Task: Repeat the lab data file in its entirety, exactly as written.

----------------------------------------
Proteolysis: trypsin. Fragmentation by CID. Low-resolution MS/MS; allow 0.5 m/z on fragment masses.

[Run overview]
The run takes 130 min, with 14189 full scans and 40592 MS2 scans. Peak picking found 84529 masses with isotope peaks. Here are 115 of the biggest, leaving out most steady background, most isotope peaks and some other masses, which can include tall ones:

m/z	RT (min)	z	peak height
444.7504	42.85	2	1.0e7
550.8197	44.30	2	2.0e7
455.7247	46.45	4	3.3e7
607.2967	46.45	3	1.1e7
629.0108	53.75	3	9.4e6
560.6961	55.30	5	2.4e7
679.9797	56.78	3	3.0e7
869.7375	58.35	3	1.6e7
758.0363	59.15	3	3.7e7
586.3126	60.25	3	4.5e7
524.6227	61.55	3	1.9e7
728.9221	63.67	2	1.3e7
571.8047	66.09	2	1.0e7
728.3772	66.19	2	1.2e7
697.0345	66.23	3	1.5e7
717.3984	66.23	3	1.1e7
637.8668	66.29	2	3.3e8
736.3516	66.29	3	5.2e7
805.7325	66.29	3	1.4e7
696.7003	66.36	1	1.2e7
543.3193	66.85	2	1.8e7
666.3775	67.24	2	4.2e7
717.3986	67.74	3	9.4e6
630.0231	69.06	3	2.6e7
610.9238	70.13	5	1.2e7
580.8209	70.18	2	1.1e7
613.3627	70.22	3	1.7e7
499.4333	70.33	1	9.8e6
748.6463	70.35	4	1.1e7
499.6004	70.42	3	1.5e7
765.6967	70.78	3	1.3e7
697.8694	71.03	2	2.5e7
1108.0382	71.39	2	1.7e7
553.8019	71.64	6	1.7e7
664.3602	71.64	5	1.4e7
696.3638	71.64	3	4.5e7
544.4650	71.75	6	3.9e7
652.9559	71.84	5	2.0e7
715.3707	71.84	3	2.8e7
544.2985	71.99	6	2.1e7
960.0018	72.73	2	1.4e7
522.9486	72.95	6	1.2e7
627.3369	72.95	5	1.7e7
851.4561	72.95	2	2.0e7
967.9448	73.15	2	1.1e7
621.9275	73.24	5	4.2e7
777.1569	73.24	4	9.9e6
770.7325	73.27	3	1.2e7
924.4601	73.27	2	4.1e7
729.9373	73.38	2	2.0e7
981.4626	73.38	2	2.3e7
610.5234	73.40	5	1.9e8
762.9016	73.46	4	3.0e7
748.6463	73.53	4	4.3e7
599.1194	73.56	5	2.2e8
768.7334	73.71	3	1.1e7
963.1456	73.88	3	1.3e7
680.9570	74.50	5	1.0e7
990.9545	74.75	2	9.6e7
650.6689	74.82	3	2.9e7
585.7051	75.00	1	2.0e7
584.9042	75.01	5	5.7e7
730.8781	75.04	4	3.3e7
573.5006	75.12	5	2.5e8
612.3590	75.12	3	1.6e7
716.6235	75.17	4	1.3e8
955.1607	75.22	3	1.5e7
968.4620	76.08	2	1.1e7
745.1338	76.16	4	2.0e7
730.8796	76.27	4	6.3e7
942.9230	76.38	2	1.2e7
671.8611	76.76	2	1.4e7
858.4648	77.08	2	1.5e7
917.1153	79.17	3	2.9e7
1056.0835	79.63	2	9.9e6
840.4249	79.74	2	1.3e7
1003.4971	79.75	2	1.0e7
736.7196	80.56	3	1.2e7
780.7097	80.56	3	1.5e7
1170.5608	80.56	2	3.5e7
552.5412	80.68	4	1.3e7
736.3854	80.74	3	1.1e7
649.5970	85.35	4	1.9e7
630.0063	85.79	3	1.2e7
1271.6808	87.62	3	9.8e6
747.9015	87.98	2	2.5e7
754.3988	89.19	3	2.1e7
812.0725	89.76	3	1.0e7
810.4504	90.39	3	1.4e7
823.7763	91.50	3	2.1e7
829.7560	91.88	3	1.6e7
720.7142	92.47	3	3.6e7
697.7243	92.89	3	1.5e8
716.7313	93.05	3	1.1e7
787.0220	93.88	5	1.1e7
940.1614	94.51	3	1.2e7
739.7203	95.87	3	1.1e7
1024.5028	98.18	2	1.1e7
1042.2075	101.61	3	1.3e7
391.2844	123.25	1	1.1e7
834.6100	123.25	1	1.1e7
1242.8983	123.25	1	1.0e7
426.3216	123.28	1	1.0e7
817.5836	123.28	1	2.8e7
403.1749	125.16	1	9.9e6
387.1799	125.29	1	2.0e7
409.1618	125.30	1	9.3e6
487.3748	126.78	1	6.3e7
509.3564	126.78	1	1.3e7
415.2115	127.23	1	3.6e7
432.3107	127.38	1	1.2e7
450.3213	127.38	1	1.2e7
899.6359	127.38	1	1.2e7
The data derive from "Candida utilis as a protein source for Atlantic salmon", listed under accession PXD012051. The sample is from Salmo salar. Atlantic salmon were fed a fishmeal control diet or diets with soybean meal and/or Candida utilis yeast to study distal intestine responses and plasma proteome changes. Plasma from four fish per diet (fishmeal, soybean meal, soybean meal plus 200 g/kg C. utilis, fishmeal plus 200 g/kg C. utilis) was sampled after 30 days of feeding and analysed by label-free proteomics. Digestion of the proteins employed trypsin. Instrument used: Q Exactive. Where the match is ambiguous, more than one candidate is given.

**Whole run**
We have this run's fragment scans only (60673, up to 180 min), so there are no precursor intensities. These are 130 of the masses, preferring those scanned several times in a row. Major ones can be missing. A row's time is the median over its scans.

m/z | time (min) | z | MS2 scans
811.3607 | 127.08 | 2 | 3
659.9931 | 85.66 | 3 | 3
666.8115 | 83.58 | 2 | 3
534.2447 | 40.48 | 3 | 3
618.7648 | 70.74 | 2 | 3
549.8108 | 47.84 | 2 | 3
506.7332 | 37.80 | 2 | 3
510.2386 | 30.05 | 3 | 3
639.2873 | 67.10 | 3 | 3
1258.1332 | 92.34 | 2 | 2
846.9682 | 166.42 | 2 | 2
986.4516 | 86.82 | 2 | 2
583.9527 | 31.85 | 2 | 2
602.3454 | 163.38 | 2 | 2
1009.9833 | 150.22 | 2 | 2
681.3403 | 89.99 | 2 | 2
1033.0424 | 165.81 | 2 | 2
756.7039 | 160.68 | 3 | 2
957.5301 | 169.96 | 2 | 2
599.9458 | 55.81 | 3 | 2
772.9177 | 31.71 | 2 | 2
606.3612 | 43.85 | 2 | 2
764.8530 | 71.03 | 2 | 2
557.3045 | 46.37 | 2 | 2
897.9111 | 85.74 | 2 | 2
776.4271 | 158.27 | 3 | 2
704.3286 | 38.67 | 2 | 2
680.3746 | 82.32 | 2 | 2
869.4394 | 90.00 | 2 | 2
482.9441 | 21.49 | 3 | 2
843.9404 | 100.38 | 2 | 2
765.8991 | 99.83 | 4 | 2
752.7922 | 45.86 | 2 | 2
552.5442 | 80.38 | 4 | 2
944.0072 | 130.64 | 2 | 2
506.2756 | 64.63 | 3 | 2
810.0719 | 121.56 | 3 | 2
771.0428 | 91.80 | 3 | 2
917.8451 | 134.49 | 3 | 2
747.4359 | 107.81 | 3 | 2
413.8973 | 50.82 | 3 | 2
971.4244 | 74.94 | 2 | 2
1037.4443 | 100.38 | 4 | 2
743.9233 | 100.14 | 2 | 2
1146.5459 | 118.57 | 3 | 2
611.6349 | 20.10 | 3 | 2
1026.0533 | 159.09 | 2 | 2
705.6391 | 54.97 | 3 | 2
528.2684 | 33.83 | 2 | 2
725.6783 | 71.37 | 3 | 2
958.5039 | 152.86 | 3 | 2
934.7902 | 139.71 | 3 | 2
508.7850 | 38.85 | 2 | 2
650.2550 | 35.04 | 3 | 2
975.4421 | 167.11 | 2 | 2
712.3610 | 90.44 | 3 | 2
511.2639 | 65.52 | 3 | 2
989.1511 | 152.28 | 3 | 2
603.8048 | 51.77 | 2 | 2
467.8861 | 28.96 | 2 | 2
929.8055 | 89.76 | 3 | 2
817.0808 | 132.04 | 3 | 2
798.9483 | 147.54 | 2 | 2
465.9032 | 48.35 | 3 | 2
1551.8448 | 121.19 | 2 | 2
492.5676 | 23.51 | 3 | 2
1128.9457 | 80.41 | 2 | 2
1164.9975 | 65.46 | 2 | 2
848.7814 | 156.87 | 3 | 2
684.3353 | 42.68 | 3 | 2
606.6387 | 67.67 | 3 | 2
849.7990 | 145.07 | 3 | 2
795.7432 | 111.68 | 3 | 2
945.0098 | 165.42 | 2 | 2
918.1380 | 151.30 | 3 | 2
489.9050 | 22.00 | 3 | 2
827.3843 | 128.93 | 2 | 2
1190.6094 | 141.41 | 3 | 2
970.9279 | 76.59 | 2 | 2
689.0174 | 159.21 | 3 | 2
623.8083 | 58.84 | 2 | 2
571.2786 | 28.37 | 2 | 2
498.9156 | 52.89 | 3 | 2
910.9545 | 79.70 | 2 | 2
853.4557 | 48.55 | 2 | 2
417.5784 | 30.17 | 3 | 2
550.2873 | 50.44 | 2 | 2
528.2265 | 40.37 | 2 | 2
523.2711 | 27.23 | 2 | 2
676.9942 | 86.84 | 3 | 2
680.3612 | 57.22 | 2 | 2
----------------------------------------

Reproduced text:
Proteolysis: trypsin. Fragmentation by CID. Low-resolution MS/MS; allow 0.5 m/z on fragment masses.

[Run overview]
The run takes 130 min, with 14189 full scans and 40592 MS2 scans. Peak picking found 84529 masses with isotope peaks. Here are 115 of the biggest, leaving out most steady background, most isotope peaks and some other masses, which can include tall ones:

m/z	RT (min)	z	peak height
444.7504	42.85	2	1.0e7
550.8197	44.30	2	2.0e7
455.7247	46.45	4	3.3e7
607.2967	46.45	3	1.1e7
629.0108	53.75	3	9.4e6
560.6961	55.30	5	2.4e7
679.9797	56.78	3	3.0e7
869.7375	58.35	3	1.6e7
758.0363	59.15	3	3.7e7
586.3126	60.25	3	4.5e7
524.6227	61.55	3	1.9e7
728.9221	63.67	2	1.3e7
571.8047	66.09	2	1.0e7
728.3772	66.19	2	1.2e7
697.0345	66.23	3	1.5e7
717.3984	66.23	3	1.1e7
637.8668	66.29	2	3.3e8
736.3516	66.29	3	5.2e7
805.7325	66.29	3	1.4e7
696.7003	66.36	1	1.2e7
543.3193	66.85	2	1.8e7
666.3775	67.24	2	4.2e7
717.3986	67.74	3	9.4e6
630.0231	69.06	3	2.6e7
610.9238	70.13	5	1.2e7
580.8209	70.18	2	1.1e7
613.3627	70.22	3	1.7e7
499.4333	70.33	1	9.8e6
748.6463	70.35	4	1.1e7
499.6004	70.42	3	1.5e7
765.6967	70.78	3	1.3e7
697.8694	71.03	2	2.5e7
1108.0382	71.39	2	1.7e7
553.8019	71.64	6	1.7e7
664.3602	71.64	5	1.4e7
696.3638	71.64	3	4.5e7
544.4650	71.75	6	3.9e7
652.9559	71.84	5	2.0e7
715.3707	71.84	3	2.8e7
544.2985	71.99	6	2.1e7
960.0018	72.73	2	1.4e7
522.9486	72.95	6	1.2e7
627.3369	72.95	5	1.7e7
851.4561	72.95	2	2.0e7
967.9448	73.15	2	1.1e7
621.9275	73.24	5	4.2e7
777.1569	73.24	4	9.9e6
770.7325	73.27	3	1.2e7
924.4601	73.27	2	4.1e7
729.9373	73.38	2	2.0e7
981.4626	73.38	2	2.3e7
610.5234	73.40	5	1.9e8
762.9016	73.46	4	3.0e7
748.6463	73.53	4	4.3e7
599.1194	73.56	5	2.2e8
768.7334	73.71	3	1.1e7
963.1456	73.88	3	1.3e7
680.9570	74.50	5	1.0e7
990.9545	74.75	2	9.6e7
650.6689	74.82	3	2.9e7
585.7051	75.00	1	2.0e7
584.9042	75.01	5	5.7e7
730.8781	75.04	4	3.3e7
573.5006	75.12	5	2.5e8
612.3590	75.12	3	1.6e7
716.6235	75.17	4	1.3e8
955.1607	75.22	3	1.5e7
968.4620	76.08	2	1.1e7
745.1338	76.16	4	2.0e7
730.8796	76.27	4	6.3e7
942.9230	76.38	2	1.2e7
671.8611	76.76	2	1.4e7
858.4648	77.08	2	1.5e7
917.1153	79.17	3	2.9e7
1056.0835	79.63	2	9.9e6
840.4249	79.74	2	1.3e7
1003.4971	79.75	2	1.0e7
736.7196	80.56	3	1.2e7
780.7097	80.56	3	1.5e7
1170.5608	80.56	2	3.5e7
552.5412	80.68	4	1.3e7
736.3854	80.74	3	1.1e7
649.5970	85.35	4	1.9e7
630.0063	85.79	3	1.2e7
1271.6808	87.62	3	9.8e6
747.9015	87.98	2	2.5e7
754.3988	89.19	3	2.1e7
812.0725	89.76	3	1.0e7
810.4504	90.39	3	1.4e7
823.7763	91.50	3	2.1e7
829.7560	91.88	3	1.6e7
720.7142	92.47	3	3.6e7
697.7243	92.89	3	1.5e8
716.7313	93.05	3	1.1e7
787.0220	93.88	5	1.1e7
940.1614	94.51	3	1.2e7
739.7203	95.87	3	1.1e7
1024.5028	98.18	2	1.1e7
1042.2075	101.61	3	1.3e7
391.2844	123.25	1	1.1e7
834.6100	123.25	1	1.1e7
1242.8983	123.25	1	1.0e7
426.3216	123.28	1	1.0e7
817.5836	123.28	1	2.8e7
403.1749	125.16	1	9.9e6
387.1799	125.29	1	2.0e7
409.1618	125.30	1	9.3e6
487.3748	126.78	1	6.3e7
509.3564	126.78	1	1.3e7
415.2115	127.23	1	3.6e7
432.3107	127.38	1	1.2e7
450.3213	127.38	1	1.2e7
899.6359	127.38	1	1.2e7
The data derive from "Candida utilis as a protein source for Atlantic salmon", listed under accession PXD012051. The sample is from Salmo salar. Atlantic salmon were fed a fishmeal control diet or diets with soybean meal and/or Candida utilis yeast to study distal intestine responses and plasma proteome changes. Plasma from four fish per diet (fishmeal, soybean meal, soybean meal plus 200 g/kg C. utilis, fishmeal plus 200 g/kg C. utilis) was sampled after 30 days of feeding and analysed by label-free proteomics. Digestion of the proteins employed trypsin. Instrument used: Q Exactive. Where the match is ambiguous, more than one candidate is given.

**Whole run**
We have this run's fragment scans only (60673, up to 180 min), so there are no precursor intensities. These are 130 of the masses, preferring those scanned several times in a row. Major ones can be missing. A row's time is the median over its scans.

m/z | time (min) | z | MS2 scans
811.3607 | 127.08 | 2 | 3
659.9931 | 85.66 | 3 | 3
666.8115 | 83.58 | 2 | 3
534.2447 | 40.48 | 3 | 3
618.7648 | 70.74 | 2 | 3
549.8108 | 47.84 | 2 | 3
506.7332 | 37.80 | 2 | 3
510.2386 | 30.05 | 3 | 3
639.2873 | 67.10 | 3 | 3
1258.1332 | 92.34 | 2 | 2
846.9682 | 166.42 | 2 | 2
986.4516 | 86.82 | 2 | 2
583.9527 | 31.85 | 2 | 2
602.3454 | 163.38 | 2 | 2
1009.9833 | 150.22 | 2 | 2
681.3403 | 89.99 | 2 | 2
1033.0424 | 165.81 | 2 | 2
756.7039 | 160.68 | 3 | 2
957.5301 | 169.96 | 2 | 2
599.9458 | 55.81 | 3 | 2
772.9177 | 31.71 | 2 | 2
606.3612 | 43.85 | 2 | 2
764.8530 | 71.03 | 2 | 2
557.3045 | 46.37 | 2 | 2
897.9111 | 85.74 | 2 | 2
776.4271 | 158.27 | 3 | 2
704.3286 | 38.67 | 2 | 2
680.3746 | 82.32 | 2 | 2
869.4394 | 90.00 | 2 | 2
482.9441 | 21.49 | 3 | 2
843.9404 | 100.38 | 2 | 2
765.8991 | 99.83 | 4 | 2
752.7922 | 45.86 | 2 | 2
552.5442 | 80.38 | 4 | 2
944.0072 | 130.64 | 2 | 2
506.2756 | 64.63 | 3 | 2
810.0719 | 121.56 | 3 | 2
771.0428 | 91.80 | 3 | 2
917.8451 | 134.49 | 3 | 2
747.4359 | 107.81 | 3 | 2
413.8973 | 50.82 | 3 | 2
971.4244 | 74.94 | 2 | 2
1037.4443 | 100.38 | 4 | 2
743.9233 | 100.14 | 2 | 2
1146.5459 | 118.57 | 3 | 2
611.6349 | 20.10 | 3 | 2
1026.0533 | 159.09 | 2 | 2
705.6391 | 54.97 | 3 | 2
528.2684 | 33.83 | 2 | 2
725.6783 | 71.37 | 3 | 2
958.5039 | 152.86 | 3 | 2
934.7902 | 139.71 | 3 | 2
508.7850 | 38.85 | 2 | 2
650.2550 | 35.04 | 3 | 2
975.4421 | 167.11 | 2 | 2
712.3610 | 90.44 | 3 | 2
511.2639 | 65.52 | 3 | 2
989.1511 | 152.28 | 3 | 2
603.8048 | 51.77 | 2 | 2
467.8861 | 28.96 | 2 | 2
929.8055 | 89.76 | 3 | 2
817.0808 | 132.04 | 3 | 2
798.9483 | 147.54 | 2 | 2
465.9032 | 48.35 | 3 | 2
1551.8448 | 121.19 | 2 | 2
492.5676 | 23.51 | 3 | 2
1128.9457 | 80.41 | 2 | 2
1164.9975 | 65.46 | 2 | 2
848.7814 | 156.87 | 3 | 2
684.3353 | 42.68 | 3 | 2
606.6387 | 67.67 | 3 | 2
849.7990 | 145.07 | 3 | 2
795.7432 | 111.68 | 3 | 2
945.0098 | 165.42 | 2 | 2
918.1380 | 151.30 | 3 | 2
489.9050 | 22.00 | 3 | 2
827.3843 | 128.93 | 2 | 2
1190.6094 | 141.41 | 3 | 2
970.9279 | 76.59 | 2 | 2
689.0174 | 159.21 | 3 | 2
623.8083 | 58.84 | 2 | 2
571.2786 | 28.37 | 2 | 2
498.9156 | 52.89 | 3 | 2
910.9545 | 79.70 | 2 | 2
853.4557 | 48.55 | 2 | 2
417.5784 | 30.17 | 3 | 2
550.2873 | 50.44 | 2 | 2
528.2265 | 40.37 | 2 | 2
523.2711 | 27.23 | 2 | 2
676.9942 | 86.84 | 3 | 2
680.3612 | 57.22 | 2 | 2